What is Copyright?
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What is Copyright?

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What is Copyright? Presentation Transcript

  • 1. What Is Copyright?
    Carteret Community College Library
    Content by Elizabeth Baker
  • 2. What Is Copyright?
    Elizabeth Baker, 2009
    A form of legal protection for creative works.
    Granted to authors or creators.
    Extends to both published and unpublished works.
  • 3. Why Is Copyright Important?
    Elizabeth Baker, 2009
    Because it is the law.
    The copyright statute is found in Article 1, Section 8 of the United States Constitution:
    “Congress shall have the power ‘To promote the progress of science and useful arts, by securing for limited times to authors and inventors the exclusive right to their respective writings and discoveries.’’
    http://www.lib.ncsu.edu/scc/tutorial/basics.html
  • 4. What Works Are Protected?
    Elizabeth Baker, 2009
    • Literary works.(Books, other printed works)
    • 5. Musical works.(Songs)
    • 6. Dramatic works. (Plays)
    • 7. Pictorial, graphic, and sculptural works. (Pictures, graphs, art work, statutes, etc.)
    • 8. Motion pictures and other audiovisual works. (Movies, films, etc.)
  • What Works Are Protected?
    Elizabeth Baker, 2009
    Sound recordings. (Interviews, books on tape, etc.)
    Pantomimes and other choreographic works. (Dances)
    Architectural works. (Buildings, blueprints, etc.)
    http://www.copyright.gov/
  • 9. Elizabeth Baker, 2009
    What are the Rights of the Copyright Holder ?
    The copyright holder has the following exclusive rights:
    • To reproduce the work. (To make copies)
    • 10. To prepare derivative works. (To change the original format or style)
    • 11. To distribute copies of the work. (To sell or market the copies)
  • What are the Rights of the Copyright Holder ?
    To publicly perform the work. (To sing, act, dance, etc.)
    To publicly display the work directly or by telecommunication. (To broadcast or publish)
    To publicly perform a sound recording by digital transmission.
    http://www.lib.ncsu.edu/scc/tutorial/basics3.html
  • 12. Elizabeth Baker, 2009
    When Does Copyright Begin?
    • Immediately.
    • 13. However, the work must be in “fixed form.” This means that it must be written, sung, drawn, etc.
    • 14. The copyright belongs to the creator or author.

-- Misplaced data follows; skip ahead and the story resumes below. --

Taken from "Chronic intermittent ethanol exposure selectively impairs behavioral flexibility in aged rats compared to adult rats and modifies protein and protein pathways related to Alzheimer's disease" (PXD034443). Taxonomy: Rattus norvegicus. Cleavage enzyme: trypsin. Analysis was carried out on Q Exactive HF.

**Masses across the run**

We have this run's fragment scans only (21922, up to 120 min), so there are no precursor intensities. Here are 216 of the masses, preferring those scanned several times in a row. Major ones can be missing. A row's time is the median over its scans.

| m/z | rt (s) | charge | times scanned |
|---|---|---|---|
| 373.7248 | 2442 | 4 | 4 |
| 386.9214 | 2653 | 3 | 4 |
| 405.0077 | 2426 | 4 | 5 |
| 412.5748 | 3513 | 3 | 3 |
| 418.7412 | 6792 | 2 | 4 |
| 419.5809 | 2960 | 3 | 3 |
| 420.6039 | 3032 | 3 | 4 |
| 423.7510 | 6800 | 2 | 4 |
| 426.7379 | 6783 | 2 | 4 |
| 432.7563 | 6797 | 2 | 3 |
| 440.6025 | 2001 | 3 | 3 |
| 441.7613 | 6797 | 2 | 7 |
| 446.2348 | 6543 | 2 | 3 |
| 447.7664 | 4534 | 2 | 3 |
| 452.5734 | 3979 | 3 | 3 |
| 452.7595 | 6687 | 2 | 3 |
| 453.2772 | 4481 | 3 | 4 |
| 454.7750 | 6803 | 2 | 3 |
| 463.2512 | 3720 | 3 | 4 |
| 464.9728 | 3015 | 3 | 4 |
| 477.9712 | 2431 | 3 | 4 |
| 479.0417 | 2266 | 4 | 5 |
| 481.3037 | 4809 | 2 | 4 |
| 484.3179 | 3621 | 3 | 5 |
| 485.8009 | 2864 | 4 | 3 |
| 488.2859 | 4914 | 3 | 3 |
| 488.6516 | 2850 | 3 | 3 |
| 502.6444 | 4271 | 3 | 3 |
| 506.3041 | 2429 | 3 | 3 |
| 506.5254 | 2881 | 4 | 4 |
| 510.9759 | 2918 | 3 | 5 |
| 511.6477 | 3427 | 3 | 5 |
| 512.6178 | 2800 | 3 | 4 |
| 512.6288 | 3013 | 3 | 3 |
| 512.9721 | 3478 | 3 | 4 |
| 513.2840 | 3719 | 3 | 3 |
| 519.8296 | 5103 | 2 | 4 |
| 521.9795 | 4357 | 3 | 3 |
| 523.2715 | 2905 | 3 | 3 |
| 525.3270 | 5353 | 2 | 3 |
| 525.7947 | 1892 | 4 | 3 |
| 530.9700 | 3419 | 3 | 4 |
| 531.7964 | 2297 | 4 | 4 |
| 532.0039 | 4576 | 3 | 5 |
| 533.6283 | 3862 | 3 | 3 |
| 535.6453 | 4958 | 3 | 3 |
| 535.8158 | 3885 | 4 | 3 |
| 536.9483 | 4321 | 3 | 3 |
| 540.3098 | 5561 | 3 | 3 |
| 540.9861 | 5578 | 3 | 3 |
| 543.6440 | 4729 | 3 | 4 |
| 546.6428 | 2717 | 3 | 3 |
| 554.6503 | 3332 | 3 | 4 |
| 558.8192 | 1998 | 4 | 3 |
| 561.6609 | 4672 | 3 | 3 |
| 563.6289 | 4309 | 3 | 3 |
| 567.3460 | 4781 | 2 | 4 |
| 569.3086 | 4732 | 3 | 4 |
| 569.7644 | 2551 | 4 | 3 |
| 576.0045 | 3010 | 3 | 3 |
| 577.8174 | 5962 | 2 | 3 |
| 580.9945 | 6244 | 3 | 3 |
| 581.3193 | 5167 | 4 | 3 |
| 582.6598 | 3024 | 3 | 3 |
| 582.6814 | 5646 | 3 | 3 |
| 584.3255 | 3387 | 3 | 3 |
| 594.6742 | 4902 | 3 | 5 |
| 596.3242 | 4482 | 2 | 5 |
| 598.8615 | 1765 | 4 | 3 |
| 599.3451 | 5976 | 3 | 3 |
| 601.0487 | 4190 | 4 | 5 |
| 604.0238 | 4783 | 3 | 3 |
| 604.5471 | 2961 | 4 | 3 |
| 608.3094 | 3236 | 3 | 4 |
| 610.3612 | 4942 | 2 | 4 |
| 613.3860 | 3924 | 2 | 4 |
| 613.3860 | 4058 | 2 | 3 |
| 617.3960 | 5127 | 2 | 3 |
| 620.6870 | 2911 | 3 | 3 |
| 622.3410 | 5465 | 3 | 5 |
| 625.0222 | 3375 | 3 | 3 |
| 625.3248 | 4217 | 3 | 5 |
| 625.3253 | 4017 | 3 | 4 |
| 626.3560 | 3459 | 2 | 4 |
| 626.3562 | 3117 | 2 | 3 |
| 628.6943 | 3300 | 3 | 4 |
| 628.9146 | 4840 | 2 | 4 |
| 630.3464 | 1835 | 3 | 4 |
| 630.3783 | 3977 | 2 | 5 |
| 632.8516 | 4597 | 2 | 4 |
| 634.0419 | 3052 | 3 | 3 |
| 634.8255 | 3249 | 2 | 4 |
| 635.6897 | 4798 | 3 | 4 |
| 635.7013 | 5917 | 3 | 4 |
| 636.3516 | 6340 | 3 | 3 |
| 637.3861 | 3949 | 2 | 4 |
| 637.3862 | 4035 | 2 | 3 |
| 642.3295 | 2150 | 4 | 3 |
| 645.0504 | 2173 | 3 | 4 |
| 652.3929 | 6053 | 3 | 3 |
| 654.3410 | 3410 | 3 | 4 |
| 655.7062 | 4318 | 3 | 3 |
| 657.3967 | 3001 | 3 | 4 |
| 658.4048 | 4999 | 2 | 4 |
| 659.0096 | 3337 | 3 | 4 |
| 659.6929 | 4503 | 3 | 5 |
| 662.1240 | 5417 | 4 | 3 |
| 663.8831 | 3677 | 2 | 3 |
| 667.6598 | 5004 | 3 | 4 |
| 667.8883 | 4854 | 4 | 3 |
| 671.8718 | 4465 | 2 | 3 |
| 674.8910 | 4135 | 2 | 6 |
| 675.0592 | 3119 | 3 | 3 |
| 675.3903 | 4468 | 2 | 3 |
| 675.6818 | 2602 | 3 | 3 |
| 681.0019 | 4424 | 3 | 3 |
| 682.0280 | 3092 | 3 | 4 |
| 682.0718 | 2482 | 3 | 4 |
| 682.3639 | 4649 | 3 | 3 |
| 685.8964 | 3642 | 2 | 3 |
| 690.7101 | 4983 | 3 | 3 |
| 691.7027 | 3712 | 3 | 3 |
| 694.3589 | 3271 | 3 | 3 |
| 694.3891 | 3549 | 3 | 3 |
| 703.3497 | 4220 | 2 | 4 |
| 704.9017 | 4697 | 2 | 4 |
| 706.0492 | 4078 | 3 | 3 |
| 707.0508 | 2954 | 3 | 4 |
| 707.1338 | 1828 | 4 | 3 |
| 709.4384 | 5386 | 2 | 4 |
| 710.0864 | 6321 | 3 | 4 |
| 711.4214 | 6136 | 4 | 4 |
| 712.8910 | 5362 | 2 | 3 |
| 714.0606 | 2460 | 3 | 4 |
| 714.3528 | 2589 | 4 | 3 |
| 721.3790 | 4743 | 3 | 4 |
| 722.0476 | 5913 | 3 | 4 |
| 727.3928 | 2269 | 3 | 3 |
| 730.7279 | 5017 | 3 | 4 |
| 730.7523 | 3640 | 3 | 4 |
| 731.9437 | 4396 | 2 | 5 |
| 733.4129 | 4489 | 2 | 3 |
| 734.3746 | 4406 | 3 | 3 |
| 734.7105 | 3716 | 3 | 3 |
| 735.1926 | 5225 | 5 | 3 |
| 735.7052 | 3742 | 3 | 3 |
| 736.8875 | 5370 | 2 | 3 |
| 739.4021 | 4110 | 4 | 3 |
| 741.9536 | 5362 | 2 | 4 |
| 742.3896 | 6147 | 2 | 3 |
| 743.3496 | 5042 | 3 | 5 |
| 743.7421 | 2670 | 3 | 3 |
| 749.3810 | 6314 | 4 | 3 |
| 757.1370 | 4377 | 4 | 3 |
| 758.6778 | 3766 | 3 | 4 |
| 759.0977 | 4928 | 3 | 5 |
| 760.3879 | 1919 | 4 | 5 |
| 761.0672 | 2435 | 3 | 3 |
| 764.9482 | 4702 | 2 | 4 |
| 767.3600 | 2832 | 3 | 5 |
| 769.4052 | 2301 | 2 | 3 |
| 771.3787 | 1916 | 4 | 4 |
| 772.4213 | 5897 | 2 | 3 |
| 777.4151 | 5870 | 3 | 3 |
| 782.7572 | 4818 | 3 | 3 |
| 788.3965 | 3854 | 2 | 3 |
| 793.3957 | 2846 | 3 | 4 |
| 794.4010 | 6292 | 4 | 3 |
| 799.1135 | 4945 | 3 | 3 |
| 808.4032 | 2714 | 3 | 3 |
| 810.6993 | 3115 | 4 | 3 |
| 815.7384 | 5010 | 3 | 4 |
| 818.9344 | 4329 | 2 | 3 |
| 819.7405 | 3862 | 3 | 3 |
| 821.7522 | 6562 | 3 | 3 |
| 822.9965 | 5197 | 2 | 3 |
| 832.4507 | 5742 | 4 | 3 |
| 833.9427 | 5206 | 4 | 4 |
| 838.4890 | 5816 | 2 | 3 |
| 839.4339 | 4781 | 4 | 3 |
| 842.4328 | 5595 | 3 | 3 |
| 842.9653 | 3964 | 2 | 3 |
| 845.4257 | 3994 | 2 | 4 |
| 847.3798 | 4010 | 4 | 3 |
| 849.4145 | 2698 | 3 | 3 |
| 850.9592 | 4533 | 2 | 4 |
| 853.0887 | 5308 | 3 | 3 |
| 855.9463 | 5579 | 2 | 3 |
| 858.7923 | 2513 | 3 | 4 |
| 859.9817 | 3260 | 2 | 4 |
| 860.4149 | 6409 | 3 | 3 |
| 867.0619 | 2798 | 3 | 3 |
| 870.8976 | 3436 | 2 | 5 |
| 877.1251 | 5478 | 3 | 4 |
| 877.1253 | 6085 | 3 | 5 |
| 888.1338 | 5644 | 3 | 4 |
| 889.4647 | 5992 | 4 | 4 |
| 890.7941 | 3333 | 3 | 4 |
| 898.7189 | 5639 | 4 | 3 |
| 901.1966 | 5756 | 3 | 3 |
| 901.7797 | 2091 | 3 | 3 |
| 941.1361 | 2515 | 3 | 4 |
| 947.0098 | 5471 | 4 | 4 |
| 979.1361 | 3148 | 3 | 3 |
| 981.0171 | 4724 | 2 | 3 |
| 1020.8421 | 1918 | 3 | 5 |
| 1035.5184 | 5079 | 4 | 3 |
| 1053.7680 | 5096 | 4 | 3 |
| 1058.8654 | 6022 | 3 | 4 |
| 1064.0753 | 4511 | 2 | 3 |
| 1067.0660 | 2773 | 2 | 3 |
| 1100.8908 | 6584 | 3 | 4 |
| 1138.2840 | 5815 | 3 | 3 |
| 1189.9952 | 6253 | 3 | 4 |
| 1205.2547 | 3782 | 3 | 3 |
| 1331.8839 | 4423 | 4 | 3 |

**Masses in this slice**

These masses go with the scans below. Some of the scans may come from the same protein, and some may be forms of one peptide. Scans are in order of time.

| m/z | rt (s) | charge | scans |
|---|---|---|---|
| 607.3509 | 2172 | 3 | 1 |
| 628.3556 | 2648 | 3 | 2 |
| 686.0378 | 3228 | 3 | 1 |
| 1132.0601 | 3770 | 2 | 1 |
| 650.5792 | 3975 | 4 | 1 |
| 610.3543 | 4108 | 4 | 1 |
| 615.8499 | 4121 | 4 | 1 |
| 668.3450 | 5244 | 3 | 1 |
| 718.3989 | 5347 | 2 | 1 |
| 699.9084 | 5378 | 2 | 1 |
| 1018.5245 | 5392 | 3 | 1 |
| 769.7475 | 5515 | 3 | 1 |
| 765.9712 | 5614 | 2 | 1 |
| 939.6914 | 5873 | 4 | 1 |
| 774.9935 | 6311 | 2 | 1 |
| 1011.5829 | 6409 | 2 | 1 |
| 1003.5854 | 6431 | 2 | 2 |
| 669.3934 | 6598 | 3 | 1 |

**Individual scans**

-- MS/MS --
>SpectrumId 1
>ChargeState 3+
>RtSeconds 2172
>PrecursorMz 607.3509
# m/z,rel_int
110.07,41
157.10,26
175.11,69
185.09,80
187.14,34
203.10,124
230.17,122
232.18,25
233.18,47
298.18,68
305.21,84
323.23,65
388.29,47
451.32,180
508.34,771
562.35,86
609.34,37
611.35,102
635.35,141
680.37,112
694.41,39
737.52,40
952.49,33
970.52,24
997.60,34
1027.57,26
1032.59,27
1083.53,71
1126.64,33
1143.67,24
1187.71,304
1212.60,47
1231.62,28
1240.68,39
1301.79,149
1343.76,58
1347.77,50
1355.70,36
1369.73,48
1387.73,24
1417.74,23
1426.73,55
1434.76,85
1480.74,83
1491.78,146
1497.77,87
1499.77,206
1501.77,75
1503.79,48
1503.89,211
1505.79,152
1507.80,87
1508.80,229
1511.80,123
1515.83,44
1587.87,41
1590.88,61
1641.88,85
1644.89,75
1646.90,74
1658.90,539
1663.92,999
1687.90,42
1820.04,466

• 15. Only the author (or those to whom the author has given rights) can use the work lawfully.
    • 16. http://www.copyright.gov/circs/circ1.html#wccc
  • When Can an Original Work be Freely Used?
    When the copyright has expired.
    • When the original was prepared by afederal governmental employee.
    • 17. When the copyright has beenlost.
    • 18. When the work belongs to the public domain.
    • 19. Works that lack enough originality to qualify for copyright protection.
  • Elizabeth Baker, 2009
    What Is the Public Domain?
    The body of works not protected by copyright.
    Copyright has expired.
    Not eligible for protection under the law.
    They can be freely used by anyone at anytime.
    They must be properly cited in order to avoid plagiarism.
  • 20. How Does Copyright Affect the Internet?
    Appliesjust like any other format.
    As soon as a web page is created, the author or publisher holds the copyright.
    No notice is required on the web page for the content to be protected.
    You will need to seek permission from the copyright holder to use copyrighted material (a photograph, article, company logo, etc.).
    You can include a link on your web site to another web page without violating copyright.
  • 21. How Does Copyright Affect the Classroom?
    There are some exceptions for classroom use.
    These exceptions apply to face-to-face instruction.
    They allow non-profit, academic institutions to follow Fair Use guidelines.
    These guidelines allow only 10% or less of an entire work to be used.
  • 22. How Does All This Affect Me?
    Any facts, quotes, pictures, diagrams, charts, etc. included in your paper or project that are not your original ideas, thoughts, observations, art work, or photographs, or that is not common knowledge, must be properly cited.
  • 23. How Does All This Affect Me?
    If you do not list your sources, you could be found guilty of plagiarism.
    In addition, you could be guilty of copyright infringement for using someone else’s work or creativity without proper permission or authority.
  • 24. Elizabeth Baker, 2009
    What is Copyright Infringement?
    The use of lawfully protected material in an unauthorizedmanner.
    Copyright infringement includes: piracy, sharing, downloading, copying, etc.
    If a court finds you guilty of copyright infringement, you will be ordered to pay damages to the copyright holder.
  • 25. Happy Researching!